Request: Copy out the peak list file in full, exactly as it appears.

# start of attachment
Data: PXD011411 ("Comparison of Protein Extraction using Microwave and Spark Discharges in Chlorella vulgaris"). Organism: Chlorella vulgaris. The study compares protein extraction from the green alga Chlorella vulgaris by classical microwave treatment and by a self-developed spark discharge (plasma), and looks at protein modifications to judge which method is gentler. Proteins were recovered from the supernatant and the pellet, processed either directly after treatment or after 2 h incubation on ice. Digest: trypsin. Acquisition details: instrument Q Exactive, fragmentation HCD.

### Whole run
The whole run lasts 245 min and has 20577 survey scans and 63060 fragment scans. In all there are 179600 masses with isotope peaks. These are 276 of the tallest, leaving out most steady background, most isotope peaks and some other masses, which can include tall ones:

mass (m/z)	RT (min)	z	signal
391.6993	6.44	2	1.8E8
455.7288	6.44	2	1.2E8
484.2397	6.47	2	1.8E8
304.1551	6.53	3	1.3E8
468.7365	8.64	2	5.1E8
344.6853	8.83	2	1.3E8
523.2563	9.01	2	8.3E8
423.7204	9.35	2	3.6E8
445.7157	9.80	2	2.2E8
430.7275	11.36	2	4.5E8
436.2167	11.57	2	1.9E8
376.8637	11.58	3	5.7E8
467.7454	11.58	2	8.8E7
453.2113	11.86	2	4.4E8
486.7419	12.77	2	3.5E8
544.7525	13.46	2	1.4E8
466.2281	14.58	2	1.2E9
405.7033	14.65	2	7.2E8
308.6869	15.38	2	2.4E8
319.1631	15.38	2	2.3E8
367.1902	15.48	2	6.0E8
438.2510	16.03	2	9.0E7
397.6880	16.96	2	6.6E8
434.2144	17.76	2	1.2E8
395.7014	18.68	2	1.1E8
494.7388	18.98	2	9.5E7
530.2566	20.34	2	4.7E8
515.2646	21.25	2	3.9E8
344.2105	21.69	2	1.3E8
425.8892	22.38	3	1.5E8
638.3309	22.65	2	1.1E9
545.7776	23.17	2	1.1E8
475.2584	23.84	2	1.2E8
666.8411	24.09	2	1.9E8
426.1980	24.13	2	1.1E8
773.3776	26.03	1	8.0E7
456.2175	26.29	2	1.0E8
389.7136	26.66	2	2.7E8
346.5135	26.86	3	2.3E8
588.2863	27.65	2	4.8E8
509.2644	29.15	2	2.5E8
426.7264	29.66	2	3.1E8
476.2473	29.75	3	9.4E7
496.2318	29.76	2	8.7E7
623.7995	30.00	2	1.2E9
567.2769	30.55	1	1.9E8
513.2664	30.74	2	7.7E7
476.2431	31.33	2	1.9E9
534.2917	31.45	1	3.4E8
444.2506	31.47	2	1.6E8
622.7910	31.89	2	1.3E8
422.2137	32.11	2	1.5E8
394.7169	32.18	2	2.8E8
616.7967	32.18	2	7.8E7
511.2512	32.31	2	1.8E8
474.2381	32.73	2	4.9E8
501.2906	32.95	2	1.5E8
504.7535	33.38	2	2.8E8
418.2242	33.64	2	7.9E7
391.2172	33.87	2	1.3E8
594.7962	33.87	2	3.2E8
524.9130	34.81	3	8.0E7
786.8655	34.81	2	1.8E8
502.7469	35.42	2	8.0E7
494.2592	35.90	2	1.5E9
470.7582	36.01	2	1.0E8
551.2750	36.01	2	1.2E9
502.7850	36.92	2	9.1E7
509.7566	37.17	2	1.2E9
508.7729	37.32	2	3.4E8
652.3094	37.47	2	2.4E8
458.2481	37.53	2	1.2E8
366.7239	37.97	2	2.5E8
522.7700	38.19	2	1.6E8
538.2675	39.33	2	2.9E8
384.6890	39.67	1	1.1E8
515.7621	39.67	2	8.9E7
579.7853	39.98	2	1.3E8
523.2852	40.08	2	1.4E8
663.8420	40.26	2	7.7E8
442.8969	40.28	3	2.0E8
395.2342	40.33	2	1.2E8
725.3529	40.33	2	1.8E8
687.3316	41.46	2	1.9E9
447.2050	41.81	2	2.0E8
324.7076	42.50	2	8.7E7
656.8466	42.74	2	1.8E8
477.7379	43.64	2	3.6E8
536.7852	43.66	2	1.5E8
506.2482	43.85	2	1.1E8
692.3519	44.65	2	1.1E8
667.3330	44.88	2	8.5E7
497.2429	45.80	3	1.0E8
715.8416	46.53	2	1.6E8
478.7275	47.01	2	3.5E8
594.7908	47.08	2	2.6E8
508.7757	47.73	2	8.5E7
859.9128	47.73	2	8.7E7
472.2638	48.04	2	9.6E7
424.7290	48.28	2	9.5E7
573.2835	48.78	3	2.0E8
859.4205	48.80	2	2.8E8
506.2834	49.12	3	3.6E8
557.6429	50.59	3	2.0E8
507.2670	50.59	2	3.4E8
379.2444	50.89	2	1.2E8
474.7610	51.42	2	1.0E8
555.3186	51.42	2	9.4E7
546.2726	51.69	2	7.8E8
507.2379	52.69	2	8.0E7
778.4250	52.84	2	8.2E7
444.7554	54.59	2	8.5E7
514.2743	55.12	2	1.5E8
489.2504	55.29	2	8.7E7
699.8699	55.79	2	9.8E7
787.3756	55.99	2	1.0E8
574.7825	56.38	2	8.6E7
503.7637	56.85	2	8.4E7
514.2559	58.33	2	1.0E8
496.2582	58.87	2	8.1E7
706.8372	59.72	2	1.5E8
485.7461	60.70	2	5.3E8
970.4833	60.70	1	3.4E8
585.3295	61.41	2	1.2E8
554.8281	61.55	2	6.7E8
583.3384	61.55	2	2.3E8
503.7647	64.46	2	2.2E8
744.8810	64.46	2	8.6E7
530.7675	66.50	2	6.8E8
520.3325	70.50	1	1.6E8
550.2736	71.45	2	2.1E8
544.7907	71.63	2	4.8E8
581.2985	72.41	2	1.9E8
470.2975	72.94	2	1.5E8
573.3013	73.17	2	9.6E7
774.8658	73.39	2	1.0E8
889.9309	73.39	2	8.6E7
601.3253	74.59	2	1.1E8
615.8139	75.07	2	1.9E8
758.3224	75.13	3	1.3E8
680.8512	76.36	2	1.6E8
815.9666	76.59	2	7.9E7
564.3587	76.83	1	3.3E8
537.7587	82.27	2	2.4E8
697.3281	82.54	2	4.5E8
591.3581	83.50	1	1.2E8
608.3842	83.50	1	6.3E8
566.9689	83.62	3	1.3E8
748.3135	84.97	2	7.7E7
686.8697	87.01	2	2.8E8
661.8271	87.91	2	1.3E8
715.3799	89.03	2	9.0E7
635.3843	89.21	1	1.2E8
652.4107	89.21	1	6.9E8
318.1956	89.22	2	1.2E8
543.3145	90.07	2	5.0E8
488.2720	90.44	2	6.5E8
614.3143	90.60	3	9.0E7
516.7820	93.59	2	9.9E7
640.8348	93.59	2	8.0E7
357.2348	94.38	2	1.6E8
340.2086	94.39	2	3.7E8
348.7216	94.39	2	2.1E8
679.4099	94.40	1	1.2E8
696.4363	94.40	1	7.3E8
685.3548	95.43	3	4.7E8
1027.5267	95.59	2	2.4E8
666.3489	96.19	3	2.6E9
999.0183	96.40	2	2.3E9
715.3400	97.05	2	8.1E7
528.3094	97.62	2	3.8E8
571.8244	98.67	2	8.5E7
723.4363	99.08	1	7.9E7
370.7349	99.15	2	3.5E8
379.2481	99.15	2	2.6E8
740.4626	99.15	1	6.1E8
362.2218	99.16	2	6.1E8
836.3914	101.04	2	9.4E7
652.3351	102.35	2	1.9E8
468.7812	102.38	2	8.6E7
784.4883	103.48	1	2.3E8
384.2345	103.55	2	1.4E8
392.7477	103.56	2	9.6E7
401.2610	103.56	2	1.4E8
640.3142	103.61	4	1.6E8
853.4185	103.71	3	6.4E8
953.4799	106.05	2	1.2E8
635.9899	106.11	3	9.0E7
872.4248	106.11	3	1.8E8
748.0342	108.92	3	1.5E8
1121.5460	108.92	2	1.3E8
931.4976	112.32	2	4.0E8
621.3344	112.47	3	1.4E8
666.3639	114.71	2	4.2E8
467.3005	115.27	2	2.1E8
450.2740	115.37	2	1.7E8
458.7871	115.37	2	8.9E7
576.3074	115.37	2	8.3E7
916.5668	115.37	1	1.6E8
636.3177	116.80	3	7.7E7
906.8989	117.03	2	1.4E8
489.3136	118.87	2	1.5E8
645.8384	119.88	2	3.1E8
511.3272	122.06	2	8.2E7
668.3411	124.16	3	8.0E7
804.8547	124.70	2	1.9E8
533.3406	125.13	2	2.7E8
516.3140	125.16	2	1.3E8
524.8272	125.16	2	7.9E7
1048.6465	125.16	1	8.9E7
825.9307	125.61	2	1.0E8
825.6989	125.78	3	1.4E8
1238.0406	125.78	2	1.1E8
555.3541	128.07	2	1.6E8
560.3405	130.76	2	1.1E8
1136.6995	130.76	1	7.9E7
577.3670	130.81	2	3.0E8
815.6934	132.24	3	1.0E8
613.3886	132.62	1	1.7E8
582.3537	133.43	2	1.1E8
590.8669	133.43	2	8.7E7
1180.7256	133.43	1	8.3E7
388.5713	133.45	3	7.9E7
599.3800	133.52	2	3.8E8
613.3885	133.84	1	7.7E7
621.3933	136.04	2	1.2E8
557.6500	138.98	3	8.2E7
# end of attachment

Data: PXD011411 ("Comparison of Protein Extraction using Microwave and Spark Discharges in Chlorella vulgaris"). Organism: Chlorella vulgaris. The study compares protein extraction from the green alga Chlorella vulgaris by classical microwave treatment and by a self-developed spark discharge (plasma), and looks at protein modifications to judge which method is gentler. Proteins were recovered from the supernatant and the pellet, processed either directly after treatment or after 2 h incubation on ice. Digest: trypsin. Acquisition details: instrument Q Exactive, fragmentation HCD.

### Whole run
The whole run lasts 245 min and has 20577 survey scans and 63060 fragment scans. In all there are 179600 masses with isotope peaks. These are 276 of the tallest, leaving out most steady background, most isotope peaks and some other masses, which can include tall ones:

mass (m/z)	RT (min)	z	signal
391.6993	6.44	2	1.8E8
455.7288	6.44	2	1.2E8
484.2397	6.47	2	1.8E8
304.1551	6.53	3	1.3E8
468.7365	8.64	2	5.1E8
344.6853	8.83	2	1.3E8
523.2563	9.01	2	8.3E8
423.7204	9.35	2	3.6E8
445.7157	9.80	2	2.2E8
430.7275	11.36	2	4.5E8
436.2167	11.57	2	1.9E8
376.8637	11.58	3	5.7E8
467.7454	11.58	2	8.8E7
453.2113	11.86	2	4.4E8
486.7419	12.77	2	3.5E8
544.7525	13.46	2	1.4E8
466.2281	14.58	2	1.2E9
405.7033	14.65	2	7.2E8
308.6869	15.38	2	2.4E8
319.1631	15.38	2	2.3E8
367.1902	15.48	2	6.0E8
438.2510	16.03	2	9.0E7
397.6880	16.96	2	6.6E8
434.2144	17.76	2	1.2E8
395.7014	18.68	2	1.1E8
494.7388	18.98	2	9.5E7
530.2566	20.34	2	4.7E8
515.2646	21.25	2	3.9E8
344.2105	21.69	2	1.3E8
425.8892	22.38	3	1.5E8
638.3309	22.65	2	1.1E9
545.7776	23.17	2	1.1E8
475.2584	23.84	2	1.2E8
666.8411	24.09	2	1.9E8
426.1980	24.13	2	1.1E8
773.3776	26.03	1	8.0E7
456.2175	26.29	2	1.0E8
389.7136	26.66	2	2.7E8
346.5135	26.86	3	2.3E8
588.2863	27.65	2	4.8E8
509.2644	29.15	2	2.5E8
426.7264	29.66	2	3.1E8
476.2473	29.75	3	9.4E7
496.2318	29.76	2	8.7E7
623.7995	30.00	2	1.2E9
567.2769	30.55	1	1.9E8
513.2664	30.74	2	7.7E7
476.2431	31.33	2	1.9E9
534.2917	31.45	1	3.4E8
444.2506	31.47	2	1.6E8
622.7910	31.89	2	1.3E8
422.2137	32.11	2	1.5E8
394.7169	32.18	2	2.8E8
616.7967	32.18	2	7.8E7
511.2512	32.31	2	1.8E8
474.2381	32.73	2	4.9E8
501.2906	32.95	2	1.5E8
504.7535	33.38	2	2.8E8
418.2242	33.64	2	7.9E7
391.2172	33.87	2	1.3E8
594.7962	33.87	2	3.2E8
524.9130	34.81	3	8.0E7
786.8655	34.81	2	1.8E8
502.7469	35.42	2	8.0E7
494.2592	35.90	2	1.5E9
470.7582	36.01	2	1.0E8
551.2750	36.01	2	1.2E9
502.7850	36.92	2	9.1E7
509.7566	37.17	2	1.2E9
508.7729	37.32	2	3.4E8
652.3094	37.47	2	2.4E8
458.2481	37.53	2	1.2E8
366.7239	37.97	2	2.5E8
522.7700	38.19	2	1.6E8
538.2675	39.33	2	2.9E8
384.6890	39.67	1	1.1E8
515.7621	39.67	2	8.9E7
579.7853	39.98	2	1.3E8
523.2852	40.08	2	1.4E8
663.8420	40.26	2	7.7E8
442.8969	40.28	3	2.0E8
395.2342	40.33	2	1.2E8
725.3529	40.33	2	1.8E8
687.3316	41.46	2	1.9E9
447.2050	41.81	2	2.0E8
324.7076	42.50	2	8.7E7
656.8466	42.74	2	1.8E8
477.7379	43.64	2	3.6E8
536.7852	43.66	2	1.5E8
506.2482	43.85	2	1.1E8
692.3519	44.65	2	1.1E8
667.3330	44.88	2	8.5E7
497.2429	45.80	3	1.0E8
715.8416	46.53	2	1.6E8
478.7275	47.01	2	3.5E8
594.7908	47.08	2	2.6E8
508.7757	47.73	2	8.5E7
859.9128	47.73	2	8.7E7
472.2638	48.04	2	9.6E7
424.7290	48.28	2	9.5E7
573.2835	48.78	3	2.0E8
859.4205	48.80	2	2.8E8
506.2834	49.12	3	3.6E8
557.6429	50.59	3	2.0E8
507.2670	50.59	2	3.4E8
379.2444	50.89	2	1.2E8
474.7610	51.42	2	1.0E8
555.3186	51.42	2	9.4E7
546.2726	51.69	2	7.8E8
507.2379	52.69	2	8.0E7
778.4250	52.84	2	8.2E7
444.7554	54.59	2	8.5E7
514.2743	55.12	2	1.5E8
489.2504	55.29	2	8.7E7
699.8699	55.79	2	9.8E7
787.3756	55.99	2	1.0E8
574.7825	56.38	2	8.6E7
503.7637	56.85	2	8.4E7
514.2559	58.33	2	1.0E8
496.2582	58.87	2	8.1E7
706.8372	59.72	2	1.5E8
485.7461	60.70	2	5.3E8
970.4833	60.70	1	3.4E8
585.3295	61.41	2	1.2E8
554.8281	61.55	2	6.7E8
583.3384	61.55	2	2.3E8
503.7647	64.46	2	2.2E8
744.8810	64.46	2	8.6E7
530.7675	66.50	2	6.8E8
520.3325	70.50	1	1.6E8
550.2736	71.45	2	2.1E8
544.7907	71.63	2	4.8E8
581.2985	72.41	2	1.9E8
470.2975	72.94	2	1.5E8
573.3013	73.17	2	9.6E7
774.8658	73.39	2	1.0E8
889.9309	73.39	2	8.6E7
601.3253	74.59	2	1.1E8
615.8139	75.07	2	1.9E8
758.3224	75.13	3	1.3E8
680.8512	76.36	2	1.6E8
815.9666	76.59	2	7.9E7
564.3587	76.83	1	3.3E8
537.7587	82.27	2	2.4E8
697.3281	82.54	2	4.5E8
591.3581	83.50	1	1.2E8
608.3842	83.50	1	6.3E8
566.9689	83.62	3	1.3E8
748.3135	84.97	2	7.7E7
686.8697	87.01	2	2.8E8
661.8271	87.91	2	1.3E8
715.3799	89.03	2	9.0E7
635.3843	89.21	1	1.2E8
652.4107	89.21	1	6.9E8
318.1956	89.22	2	1.2E8
543.3145	90.07	2	5.0E8
488.2720	90.44	2	6.5E8
614.3143	90.60	3	9.0E7
516.7820	93.59	2	9.9E7
640.8348	93.59	2	8.0E7
357.2348	94.38	2	1.6E8
340.2086	94.39	2	3.7E8
348.7216	94.39	2	2.1E8
679.4099	94.40	1	1.2E8
696.4363	94.40	1	7.3E8
685.3548	95.43	3	4.7E8
1027.5267	95.59	2	2.4E8
666.3489	96.19	3	2.6E9
999.0183	96.40	2	2.3E9
715.3400	97.05	2	8.1E7
528.3094	97.62	2	3.8E8
571.8244	98.67	2	8.5E7
723.4363	99.08	1	7.9E7
370.7349	99.15	2	3.5E8
379.2481	99.15	2	2.6E8
740.4626	99.15	1	6.1E8
362.2218	99.16	2	6.1E8
836.3914	101.04	2	9.4E7
652.3351	102.35	2	1.9E8
468.7812	102.38	2	8.6E7
784.4883	103.48	1	2.3E8
384.2345	103.55	2	1.4E8
392.7477	103.56	2	9.6E7
401.2610	103.56	2	1.4E8
640.3142	103.61	4	1.6E8
853.4185	103.71	3	6.4E8
953.4799	106.05	2	1.2E8
635.9899	106.11	3	9.0E7
872.4248	106.11	3	1.8E8
748.0342	108.92	3	1.5E8
1121.5460	108.92	2	1.3E8
931.4976	112.32	2	4.0E8
621.3344	112.47	3	1.4E8
666.3639	114.71	2	4.2E8
467.3005	115.27	2	2.1E8
450.2740	115.37	2	1.7E8
458.7871	115.37	2	8.9E7
576.3074	115.37	2	8.3E7
916.5668	115.37	1	1.6E8
636.3177	116.80	3	7.7E7
906.8989	117.03	2	1.4E8
489.3136	118.87	2	1.5E8
645.8384	119.88	2	3.1E8
511.3272	122.06	2	8.2E7
668.3411	124.16	3	8.0E7
804.8547	124.70	2	1.9E8
533.3406	125.13	2	2.7E8
516.3140	125.16	2	1.3E8
524.8272	125.16	2	7.9E7
1048.6465	125.16	1	8.9E7
825.9307	125.61	2	1.0E8
825.6989	125.78	3	1.4E8
1238.0406	125.78	2	1.1E8
555.3541	128.07	2	1.6E8
560.3405	130.76	2	1.1E8
1136.6995	130.76	1	7.9E7
577.3670	130.81	2	3.0E8
815.6934	132.24	3	1.0E8
613.3886	132.62	1	1.7E8
582.3537	133.43	2	1.1E8
590.8669	133.43	2	8.7E7
1180.7256	133.43	1	8.3E7
388.5713	133.45	3	7.9E7
599.3800	133.52	2	3.8E8
613.3885	133.84	1	7.7E7
621.3933	136.04	2	1.2E8
557.6500	138.98	3	8.2E7